Memorandum of costs in California

A memorandum of costs in California is the topic of this blog post. This blog post will briefly discuss claiming prejudgment costs through the filing and service of a memorandum of costs.

A memorandum of costs must be verified by the party or their attorney and must be served and filed within a specified deadline. However I do want to emphasize that the circumstances of each case are unique and the actual deadline for any particular case depends on a variety of factors which will be discussed below.

The deadline to file and serve is set forth in California Rule of Court 3.1700(a)(1) which states in pertinent part that, “A prevailing party who claims costs must serve and file a memorandum of costs within 15 days after the date of mailing of the notice of entry of judgment or dismissal by the clerk under Code of Civil Procedure section 664.5 or the date of service of written notice of entry of judgment or dismissal, or within 180 days after entry of judgment, whichever is first.”

Code of Civil Procedure § 664.5 states that,

“(a) In any contested action or special proceeding other than a small claims action or an action or proceeding in which a prevailing party is not represented by counsel, the party submitting an order or judgment for entry shall prepare and mail a copy of the notice of entry of judgment to all parties who have appeared in the action or proceeding and shall file with the court the original notice of entry of judgment together with the proof of service by mail. This subdivision does not apply in a proceeding for dissolution of marriage, for nullity of marriage, or for legal separation.

(b) Promptly upon entry of judgment in a contested action or special proceeding in which a prevailing party is not represented by counsel, the clerk of the court shall mail notice of entry of judgment to all parties who have appeared in the action or special proceeding and shall execute a certificate of such mailing and place it in the court’s file in the cause.

(c) For purposes of this section, “judgment” includes any judgment, decree, or signed order from which an appeal lies.

(d) Upon order of the court in any action or special proceeding, the clerk shall mail notice of entry of any judgment or ruling, whether or not appealable.

(e) The Judicial Council shall, by January 1, 1999, adopt a rule of court for the purposes of providing that, upon entry of judgment in a contested action or special proceeding in which a state statute or regulation has been declared unconstitutional by the court, the Attorney General is promptly notified of the judgment and that a certificate of that mailing is placed in the court’s file in the cause.”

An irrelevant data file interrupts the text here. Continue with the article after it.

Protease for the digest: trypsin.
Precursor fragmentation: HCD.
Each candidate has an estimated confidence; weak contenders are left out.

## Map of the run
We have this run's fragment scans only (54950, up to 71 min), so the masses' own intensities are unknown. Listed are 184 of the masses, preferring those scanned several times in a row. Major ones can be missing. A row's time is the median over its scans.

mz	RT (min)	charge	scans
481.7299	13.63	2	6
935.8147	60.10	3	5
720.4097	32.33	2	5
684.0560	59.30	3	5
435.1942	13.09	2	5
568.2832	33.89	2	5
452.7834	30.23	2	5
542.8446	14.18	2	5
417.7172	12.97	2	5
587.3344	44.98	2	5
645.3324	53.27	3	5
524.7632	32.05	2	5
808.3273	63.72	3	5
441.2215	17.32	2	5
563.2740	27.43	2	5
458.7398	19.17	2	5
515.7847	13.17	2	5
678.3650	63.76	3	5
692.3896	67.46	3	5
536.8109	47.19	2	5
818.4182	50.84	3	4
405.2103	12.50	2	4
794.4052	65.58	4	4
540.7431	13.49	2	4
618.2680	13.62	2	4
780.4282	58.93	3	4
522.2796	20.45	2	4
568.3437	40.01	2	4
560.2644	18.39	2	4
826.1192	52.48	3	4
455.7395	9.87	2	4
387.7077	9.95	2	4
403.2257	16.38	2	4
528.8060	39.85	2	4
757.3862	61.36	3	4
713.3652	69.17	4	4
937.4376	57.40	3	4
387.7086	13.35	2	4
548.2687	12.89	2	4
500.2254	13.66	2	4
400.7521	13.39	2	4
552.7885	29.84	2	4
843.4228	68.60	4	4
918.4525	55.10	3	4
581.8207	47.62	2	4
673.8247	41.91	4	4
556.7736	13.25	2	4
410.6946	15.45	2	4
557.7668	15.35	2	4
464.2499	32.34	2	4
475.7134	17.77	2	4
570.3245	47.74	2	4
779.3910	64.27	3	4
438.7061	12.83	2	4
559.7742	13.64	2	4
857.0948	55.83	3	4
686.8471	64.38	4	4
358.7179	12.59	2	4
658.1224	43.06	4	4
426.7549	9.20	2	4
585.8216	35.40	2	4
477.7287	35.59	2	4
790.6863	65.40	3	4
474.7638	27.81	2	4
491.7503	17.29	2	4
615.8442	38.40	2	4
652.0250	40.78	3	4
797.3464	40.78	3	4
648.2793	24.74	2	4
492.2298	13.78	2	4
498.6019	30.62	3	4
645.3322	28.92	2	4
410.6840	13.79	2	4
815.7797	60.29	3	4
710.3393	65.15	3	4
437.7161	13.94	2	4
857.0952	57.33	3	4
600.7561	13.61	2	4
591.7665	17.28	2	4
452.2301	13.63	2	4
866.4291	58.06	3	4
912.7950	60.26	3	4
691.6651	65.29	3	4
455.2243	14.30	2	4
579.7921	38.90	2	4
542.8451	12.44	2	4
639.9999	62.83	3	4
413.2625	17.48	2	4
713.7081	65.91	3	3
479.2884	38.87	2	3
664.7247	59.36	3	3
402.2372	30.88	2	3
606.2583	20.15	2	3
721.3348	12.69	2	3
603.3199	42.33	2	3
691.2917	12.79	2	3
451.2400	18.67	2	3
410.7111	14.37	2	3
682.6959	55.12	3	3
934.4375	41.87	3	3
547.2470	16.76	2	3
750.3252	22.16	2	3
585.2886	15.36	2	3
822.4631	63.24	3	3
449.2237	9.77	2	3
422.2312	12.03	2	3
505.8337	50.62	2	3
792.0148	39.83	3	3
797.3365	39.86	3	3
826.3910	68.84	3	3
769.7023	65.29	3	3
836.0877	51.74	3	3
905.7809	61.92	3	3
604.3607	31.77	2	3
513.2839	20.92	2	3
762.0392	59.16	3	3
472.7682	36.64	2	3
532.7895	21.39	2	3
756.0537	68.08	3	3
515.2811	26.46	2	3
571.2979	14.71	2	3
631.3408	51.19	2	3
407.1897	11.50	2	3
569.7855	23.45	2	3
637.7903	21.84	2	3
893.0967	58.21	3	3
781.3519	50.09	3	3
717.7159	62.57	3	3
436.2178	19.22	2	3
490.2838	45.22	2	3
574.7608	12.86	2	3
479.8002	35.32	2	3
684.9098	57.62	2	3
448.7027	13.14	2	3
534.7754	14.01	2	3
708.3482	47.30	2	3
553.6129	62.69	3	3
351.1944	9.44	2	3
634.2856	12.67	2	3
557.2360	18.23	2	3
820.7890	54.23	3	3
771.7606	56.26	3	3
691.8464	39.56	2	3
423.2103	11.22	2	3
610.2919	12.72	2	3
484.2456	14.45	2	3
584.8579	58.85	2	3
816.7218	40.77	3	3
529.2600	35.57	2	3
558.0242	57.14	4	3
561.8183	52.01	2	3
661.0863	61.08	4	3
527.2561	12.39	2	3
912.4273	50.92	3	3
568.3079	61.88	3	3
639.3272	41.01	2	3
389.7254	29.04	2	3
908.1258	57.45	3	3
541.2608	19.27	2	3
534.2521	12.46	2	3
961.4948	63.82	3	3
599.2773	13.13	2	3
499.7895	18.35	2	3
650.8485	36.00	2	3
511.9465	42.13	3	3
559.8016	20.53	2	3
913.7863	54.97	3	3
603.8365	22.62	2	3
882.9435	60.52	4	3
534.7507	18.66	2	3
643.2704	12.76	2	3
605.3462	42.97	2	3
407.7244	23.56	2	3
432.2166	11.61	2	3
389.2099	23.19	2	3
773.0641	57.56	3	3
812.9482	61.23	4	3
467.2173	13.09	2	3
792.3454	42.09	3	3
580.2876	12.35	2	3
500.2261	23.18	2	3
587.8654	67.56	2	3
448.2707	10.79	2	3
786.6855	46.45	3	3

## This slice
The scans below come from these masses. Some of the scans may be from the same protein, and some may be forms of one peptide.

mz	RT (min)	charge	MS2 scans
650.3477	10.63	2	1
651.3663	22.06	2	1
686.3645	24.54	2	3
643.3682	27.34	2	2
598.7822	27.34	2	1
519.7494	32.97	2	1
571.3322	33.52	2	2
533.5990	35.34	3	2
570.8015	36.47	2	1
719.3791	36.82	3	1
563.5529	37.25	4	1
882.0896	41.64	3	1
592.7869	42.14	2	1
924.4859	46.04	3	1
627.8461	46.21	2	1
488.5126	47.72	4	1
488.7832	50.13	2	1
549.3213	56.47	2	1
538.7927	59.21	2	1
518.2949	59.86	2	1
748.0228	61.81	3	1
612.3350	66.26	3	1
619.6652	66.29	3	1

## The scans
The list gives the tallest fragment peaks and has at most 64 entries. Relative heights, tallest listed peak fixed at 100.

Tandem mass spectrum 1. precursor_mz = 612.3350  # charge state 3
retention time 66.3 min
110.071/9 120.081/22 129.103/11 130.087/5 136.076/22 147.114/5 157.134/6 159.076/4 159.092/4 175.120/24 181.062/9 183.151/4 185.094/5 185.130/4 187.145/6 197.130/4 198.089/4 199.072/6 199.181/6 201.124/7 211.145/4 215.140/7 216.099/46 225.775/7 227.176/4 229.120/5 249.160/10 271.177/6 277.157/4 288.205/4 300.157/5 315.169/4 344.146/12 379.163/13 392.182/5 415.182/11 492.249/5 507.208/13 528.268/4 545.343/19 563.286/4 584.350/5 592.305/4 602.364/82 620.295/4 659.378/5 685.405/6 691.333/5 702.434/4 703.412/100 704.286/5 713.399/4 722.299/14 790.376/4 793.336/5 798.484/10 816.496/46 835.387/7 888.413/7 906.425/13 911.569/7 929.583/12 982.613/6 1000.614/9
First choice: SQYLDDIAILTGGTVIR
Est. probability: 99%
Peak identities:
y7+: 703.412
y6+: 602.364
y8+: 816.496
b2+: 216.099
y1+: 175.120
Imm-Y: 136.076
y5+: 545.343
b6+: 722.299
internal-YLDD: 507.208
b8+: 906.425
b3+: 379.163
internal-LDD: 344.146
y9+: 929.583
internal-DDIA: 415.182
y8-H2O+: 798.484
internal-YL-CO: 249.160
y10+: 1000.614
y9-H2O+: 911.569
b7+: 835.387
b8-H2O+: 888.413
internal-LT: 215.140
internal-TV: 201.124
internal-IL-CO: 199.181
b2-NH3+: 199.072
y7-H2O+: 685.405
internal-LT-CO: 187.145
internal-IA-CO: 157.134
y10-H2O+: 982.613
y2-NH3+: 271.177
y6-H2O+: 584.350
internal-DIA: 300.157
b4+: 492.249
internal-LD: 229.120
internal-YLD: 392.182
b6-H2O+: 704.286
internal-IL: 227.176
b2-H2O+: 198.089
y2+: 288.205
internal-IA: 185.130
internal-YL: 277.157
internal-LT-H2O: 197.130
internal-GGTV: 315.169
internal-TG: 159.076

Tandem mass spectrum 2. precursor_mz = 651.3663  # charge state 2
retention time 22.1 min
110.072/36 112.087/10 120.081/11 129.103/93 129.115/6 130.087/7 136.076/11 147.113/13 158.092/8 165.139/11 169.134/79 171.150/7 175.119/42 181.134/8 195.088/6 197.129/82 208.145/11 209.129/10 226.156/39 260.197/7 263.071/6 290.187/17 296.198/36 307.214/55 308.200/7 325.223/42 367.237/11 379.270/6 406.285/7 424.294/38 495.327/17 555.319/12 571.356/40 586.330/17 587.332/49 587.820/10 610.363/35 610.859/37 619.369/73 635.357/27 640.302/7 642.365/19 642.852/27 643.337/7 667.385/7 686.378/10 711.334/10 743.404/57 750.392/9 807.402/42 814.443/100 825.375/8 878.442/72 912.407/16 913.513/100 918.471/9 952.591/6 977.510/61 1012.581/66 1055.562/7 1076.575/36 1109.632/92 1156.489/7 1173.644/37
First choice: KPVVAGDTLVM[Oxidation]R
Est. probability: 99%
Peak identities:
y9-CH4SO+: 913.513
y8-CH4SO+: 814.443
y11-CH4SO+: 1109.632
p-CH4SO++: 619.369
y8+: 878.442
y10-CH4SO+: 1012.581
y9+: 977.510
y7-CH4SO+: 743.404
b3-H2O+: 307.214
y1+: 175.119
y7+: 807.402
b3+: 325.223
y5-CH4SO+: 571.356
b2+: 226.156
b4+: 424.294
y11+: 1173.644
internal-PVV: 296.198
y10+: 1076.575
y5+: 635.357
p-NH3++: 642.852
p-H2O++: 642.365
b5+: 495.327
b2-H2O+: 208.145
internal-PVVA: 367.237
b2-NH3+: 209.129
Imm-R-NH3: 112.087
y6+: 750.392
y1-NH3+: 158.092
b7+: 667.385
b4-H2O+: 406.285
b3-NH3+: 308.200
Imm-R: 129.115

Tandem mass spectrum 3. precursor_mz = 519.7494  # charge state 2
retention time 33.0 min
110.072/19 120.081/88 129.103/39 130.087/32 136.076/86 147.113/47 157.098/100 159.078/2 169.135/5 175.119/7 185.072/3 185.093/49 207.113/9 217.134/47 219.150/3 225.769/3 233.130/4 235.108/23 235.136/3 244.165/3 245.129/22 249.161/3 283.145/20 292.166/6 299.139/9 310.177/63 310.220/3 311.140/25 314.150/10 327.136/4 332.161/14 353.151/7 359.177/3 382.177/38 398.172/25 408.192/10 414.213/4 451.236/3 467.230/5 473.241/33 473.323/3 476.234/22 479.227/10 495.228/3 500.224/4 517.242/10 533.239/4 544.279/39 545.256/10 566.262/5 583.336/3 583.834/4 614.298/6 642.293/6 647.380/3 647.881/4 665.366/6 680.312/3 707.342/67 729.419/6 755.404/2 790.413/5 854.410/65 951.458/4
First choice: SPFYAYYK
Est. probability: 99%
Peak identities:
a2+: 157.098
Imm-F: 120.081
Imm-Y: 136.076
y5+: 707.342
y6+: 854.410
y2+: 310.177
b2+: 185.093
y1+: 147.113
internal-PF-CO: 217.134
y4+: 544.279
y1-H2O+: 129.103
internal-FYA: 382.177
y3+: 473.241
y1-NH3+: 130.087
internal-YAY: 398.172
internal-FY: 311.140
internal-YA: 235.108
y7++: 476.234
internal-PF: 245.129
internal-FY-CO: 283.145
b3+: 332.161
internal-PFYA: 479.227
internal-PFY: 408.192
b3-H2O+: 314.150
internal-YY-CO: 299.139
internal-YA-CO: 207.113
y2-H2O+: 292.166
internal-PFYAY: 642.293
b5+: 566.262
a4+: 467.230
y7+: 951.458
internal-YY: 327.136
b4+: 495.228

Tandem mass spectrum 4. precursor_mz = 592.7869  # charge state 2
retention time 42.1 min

However I also want to point out that for a clerk’s notice of entry of judgment to trigger the 15-day deadline it must comply with Code of Civil Procedure § 664.5. In some cases a clerk will simply mail a file-stamped copy of the judgment with something attached known as a “Certificate of Mailing” which does not satisfy the “service pursuant to court order” requirement of subdivision of Code of Civil Procedure § 664.5 and as a result fails to start the 15-day clock as has been stated by the California Supreme Court in at least two cases.

Attorneys or parties in California should carefully review any notice of entry of judgment served by the clerk to determine whether or not the clerk has served a notice of entry of judgment that fully complies with the provisions of Code of Civil Procedure § 664.5 including a statement that document mailed by the clerk is being given upon “order of the court” or “under section 664.5. If the clerk fails to do so and no other party serves and files a notice of entry of judgment the deadline to file and serve a memorandum of costs is 180 days after entry of judgment.

To view over 300 sample legal documents created by the author of this blog post visit: http://www.scribd.com/LegalDocsPro

The author of this blog post, Stan Burman, is an entrepreneur and freelance paralegal that has worked in California and Federal litigation since 1995 and has created over 300 sample legal documents for California and Federal litigation. If you are in need of assistance with any California or Federal litigation matters, Mr. Burman is available on a freelance basis. Mr. Burman may be contacted by e-mail at DivParalgl@yahoo.com for more information. He accepts payments through PayPal which means that you can pay using most credit or debit cards.

*Do you want to use this article on your website, blog or e-zine? You can, as long as you include this blurb with it: “Stan Burman is the author of over 300 sample legal documents for California and Federal litigation and is the author of a free weekly legal newsletter. You can receive 10 free gifts just for subscribing. Just visit http://www.legaldocspro.net/newsletter.htm for more information.